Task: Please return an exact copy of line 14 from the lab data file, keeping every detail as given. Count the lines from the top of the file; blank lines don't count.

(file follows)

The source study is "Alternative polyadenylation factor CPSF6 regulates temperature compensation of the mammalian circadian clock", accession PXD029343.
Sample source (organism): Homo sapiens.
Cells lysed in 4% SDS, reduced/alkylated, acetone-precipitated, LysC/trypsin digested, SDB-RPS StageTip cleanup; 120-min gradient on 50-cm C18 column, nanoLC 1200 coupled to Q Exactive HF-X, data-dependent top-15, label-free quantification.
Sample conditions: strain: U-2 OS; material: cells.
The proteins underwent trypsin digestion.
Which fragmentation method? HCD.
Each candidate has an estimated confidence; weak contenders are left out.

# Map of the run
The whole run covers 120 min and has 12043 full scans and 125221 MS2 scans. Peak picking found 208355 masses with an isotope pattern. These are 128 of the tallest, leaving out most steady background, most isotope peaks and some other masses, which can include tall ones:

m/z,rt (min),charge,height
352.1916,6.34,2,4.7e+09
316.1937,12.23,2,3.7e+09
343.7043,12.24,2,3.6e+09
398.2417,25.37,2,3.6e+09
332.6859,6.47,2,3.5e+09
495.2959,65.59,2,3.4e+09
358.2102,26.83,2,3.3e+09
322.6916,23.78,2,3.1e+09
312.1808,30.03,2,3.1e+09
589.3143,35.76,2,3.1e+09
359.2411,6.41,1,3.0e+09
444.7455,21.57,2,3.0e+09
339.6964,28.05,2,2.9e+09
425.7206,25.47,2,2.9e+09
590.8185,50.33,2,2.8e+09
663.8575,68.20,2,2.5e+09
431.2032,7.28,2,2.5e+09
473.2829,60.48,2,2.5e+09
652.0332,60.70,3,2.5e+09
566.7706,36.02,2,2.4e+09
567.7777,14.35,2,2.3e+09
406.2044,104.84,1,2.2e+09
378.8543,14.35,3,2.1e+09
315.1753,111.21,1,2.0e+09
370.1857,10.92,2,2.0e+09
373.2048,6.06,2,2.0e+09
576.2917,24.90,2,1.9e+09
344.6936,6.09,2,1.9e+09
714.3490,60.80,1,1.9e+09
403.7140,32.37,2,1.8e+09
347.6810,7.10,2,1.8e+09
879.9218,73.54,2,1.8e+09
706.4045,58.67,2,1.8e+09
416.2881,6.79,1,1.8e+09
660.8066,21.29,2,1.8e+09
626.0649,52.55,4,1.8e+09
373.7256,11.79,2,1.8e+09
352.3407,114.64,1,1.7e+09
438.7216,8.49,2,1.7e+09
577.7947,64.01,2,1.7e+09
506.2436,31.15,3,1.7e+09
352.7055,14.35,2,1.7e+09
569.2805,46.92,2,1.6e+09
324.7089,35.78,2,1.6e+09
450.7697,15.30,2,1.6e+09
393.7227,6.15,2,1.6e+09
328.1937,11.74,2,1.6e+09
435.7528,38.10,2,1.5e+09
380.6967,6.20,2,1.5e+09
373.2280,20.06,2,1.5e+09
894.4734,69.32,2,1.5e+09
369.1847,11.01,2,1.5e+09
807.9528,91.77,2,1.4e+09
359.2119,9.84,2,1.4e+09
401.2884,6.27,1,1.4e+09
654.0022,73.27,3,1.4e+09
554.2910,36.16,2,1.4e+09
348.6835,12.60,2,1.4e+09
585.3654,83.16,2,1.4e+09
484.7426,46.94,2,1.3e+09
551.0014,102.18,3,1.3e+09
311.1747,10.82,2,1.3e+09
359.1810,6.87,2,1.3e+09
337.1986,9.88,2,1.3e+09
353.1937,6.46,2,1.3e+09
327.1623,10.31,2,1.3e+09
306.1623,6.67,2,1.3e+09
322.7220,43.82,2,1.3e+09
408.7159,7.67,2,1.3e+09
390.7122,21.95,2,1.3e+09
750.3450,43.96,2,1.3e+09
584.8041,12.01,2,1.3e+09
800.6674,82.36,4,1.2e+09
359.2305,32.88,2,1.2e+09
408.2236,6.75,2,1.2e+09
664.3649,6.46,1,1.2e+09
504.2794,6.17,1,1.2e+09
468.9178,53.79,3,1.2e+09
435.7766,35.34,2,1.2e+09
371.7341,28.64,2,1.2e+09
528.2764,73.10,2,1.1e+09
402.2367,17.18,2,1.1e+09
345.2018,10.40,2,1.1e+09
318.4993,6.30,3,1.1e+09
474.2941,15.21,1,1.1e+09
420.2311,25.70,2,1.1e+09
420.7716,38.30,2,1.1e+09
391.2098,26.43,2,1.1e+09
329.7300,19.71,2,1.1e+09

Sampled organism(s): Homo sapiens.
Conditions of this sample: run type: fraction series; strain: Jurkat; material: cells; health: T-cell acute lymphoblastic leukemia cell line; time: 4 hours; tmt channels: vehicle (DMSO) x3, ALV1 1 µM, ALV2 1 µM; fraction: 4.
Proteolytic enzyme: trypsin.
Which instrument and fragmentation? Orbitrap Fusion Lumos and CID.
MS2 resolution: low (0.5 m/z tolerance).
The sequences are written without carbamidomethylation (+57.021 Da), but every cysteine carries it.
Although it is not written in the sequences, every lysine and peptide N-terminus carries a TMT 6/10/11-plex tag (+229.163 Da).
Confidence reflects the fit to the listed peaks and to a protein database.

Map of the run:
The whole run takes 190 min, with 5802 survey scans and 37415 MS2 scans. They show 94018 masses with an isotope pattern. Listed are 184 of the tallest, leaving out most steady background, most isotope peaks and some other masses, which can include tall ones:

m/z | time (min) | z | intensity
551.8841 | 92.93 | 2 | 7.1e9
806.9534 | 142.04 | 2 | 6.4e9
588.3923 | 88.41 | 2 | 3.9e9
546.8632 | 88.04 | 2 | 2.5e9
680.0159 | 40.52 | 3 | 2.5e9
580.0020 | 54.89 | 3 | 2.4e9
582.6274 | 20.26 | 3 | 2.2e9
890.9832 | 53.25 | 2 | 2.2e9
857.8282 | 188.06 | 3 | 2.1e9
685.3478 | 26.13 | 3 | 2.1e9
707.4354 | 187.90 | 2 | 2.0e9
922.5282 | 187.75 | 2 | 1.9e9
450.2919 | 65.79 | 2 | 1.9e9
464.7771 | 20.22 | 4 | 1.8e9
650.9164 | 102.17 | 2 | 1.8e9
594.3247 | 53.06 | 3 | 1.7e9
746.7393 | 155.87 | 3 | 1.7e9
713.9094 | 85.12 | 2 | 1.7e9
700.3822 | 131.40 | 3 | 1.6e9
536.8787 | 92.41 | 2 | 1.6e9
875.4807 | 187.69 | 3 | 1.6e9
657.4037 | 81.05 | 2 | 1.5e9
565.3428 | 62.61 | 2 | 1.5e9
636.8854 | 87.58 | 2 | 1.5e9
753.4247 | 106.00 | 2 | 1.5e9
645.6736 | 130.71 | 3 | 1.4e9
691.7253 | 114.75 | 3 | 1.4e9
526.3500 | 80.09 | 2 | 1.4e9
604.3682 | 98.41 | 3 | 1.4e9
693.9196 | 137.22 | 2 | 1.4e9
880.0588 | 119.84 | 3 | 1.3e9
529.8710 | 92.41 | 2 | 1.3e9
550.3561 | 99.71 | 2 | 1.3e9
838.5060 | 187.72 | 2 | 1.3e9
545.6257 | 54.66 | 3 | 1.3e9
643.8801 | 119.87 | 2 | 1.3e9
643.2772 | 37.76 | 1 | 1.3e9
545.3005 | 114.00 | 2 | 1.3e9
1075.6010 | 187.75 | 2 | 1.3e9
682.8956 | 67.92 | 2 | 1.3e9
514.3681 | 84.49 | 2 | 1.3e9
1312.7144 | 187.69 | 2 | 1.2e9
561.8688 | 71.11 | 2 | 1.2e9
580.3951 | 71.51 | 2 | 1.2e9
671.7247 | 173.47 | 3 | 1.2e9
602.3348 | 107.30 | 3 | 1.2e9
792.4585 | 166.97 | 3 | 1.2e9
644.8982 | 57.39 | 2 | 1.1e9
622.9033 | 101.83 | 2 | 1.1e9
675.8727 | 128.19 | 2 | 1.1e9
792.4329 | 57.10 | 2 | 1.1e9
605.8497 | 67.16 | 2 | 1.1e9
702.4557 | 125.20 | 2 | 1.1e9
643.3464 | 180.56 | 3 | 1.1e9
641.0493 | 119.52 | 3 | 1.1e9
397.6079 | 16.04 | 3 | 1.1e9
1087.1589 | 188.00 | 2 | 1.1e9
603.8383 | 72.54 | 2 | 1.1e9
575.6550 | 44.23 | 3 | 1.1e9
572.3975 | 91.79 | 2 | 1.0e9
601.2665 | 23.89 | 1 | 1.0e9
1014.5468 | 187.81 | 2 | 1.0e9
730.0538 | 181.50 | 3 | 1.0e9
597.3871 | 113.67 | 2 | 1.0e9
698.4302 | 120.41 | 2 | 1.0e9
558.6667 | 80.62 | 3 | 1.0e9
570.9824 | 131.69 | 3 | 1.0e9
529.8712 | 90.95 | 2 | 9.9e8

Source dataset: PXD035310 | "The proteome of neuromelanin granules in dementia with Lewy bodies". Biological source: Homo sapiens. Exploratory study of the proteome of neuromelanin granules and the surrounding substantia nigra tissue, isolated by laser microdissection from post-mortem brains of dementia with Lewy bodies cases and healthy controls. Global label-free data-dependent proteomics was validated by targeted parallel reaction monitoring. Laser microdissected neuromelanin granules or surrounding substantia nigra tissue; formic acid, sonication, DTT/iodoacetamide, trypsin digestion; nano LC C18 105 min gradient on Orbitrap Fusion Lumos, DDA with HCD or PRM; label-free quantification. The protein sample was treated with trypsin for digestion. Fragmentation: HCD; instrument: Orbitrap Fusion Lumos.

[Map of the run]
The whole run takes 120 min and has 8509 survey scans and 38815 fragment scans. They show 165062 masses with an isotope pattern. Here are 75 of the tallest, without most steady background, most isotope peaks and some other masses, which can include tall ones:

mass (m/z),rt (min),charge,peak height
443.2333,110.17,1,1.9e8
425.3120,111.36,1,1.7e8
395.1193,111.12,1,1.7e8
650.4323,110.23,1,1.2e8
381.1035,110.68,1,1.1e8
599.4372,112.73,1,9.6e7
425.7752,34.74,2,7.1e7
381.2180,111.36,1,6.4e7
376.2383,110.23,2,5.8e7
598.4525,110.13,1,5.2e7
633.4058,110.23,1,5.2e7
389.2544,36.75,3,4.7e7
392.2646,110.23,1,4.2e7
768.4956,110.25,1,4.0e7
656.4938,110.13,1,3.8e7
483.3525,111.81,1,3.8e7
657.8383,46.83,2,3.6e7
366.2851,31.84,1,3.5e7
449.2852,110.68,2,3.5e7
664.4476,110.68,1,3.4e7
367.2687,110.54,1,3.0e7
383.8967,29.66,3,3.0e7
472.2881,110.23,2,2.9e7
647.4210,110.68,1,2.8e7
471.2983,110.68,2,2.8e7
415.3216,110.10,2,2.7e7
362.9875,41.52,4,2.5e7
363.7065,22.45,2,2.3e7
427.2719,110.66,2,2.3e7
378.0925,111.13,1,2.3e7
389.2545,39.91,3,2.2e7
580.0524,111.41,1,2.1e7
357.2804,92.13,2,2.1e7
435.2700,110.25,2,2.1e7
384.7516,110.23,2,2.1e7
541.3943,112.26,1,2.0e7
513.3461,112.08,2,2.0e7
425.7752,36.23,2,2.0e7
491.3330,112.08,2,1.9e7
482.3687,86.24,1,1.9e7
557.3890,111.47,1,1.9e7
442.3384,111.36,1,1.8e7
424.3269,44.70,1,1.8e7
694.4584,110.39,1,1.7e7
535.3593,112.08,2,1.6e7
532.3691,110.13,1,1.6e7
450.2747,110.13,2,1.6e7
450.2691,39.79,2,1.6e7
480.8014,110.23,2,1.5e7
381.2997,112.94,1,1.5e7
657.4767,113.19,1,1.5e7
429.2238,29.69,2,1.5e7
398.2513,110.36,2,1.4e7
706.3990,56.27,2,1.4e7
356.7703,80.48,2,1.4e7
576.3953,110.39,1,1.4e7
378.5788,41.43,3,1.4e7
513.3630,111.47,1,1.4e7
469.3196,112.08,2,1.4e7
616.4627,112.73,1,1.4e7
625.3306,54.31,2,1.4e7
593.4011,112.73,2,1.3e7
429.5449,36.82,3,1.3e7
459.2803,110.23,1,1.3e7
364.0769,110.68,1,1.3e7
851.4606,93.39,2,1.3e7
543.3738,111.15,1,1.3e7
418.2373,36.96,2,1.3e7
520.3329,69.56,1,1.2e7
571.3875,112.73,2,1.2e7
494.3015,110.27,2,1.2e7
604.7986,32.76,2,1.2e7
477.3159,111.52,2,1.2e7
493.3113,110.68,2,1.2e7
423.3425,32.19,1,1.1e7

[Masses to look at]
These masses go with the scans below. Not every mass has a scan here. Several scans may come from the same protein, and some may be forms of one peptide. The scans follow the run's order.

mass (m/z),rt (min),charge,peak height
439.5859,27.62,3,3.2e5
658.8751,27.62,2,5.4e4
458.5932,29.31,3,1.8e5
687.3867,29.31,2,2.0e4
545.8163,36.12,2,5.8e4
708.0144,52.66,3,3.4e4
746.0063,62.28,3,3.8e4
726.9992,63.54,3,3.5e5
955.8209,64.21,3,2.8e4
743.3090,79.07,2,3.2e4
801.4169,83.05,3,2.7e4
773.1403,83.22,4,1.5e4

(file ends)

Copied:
398.2417,25.37,2,3.6e+09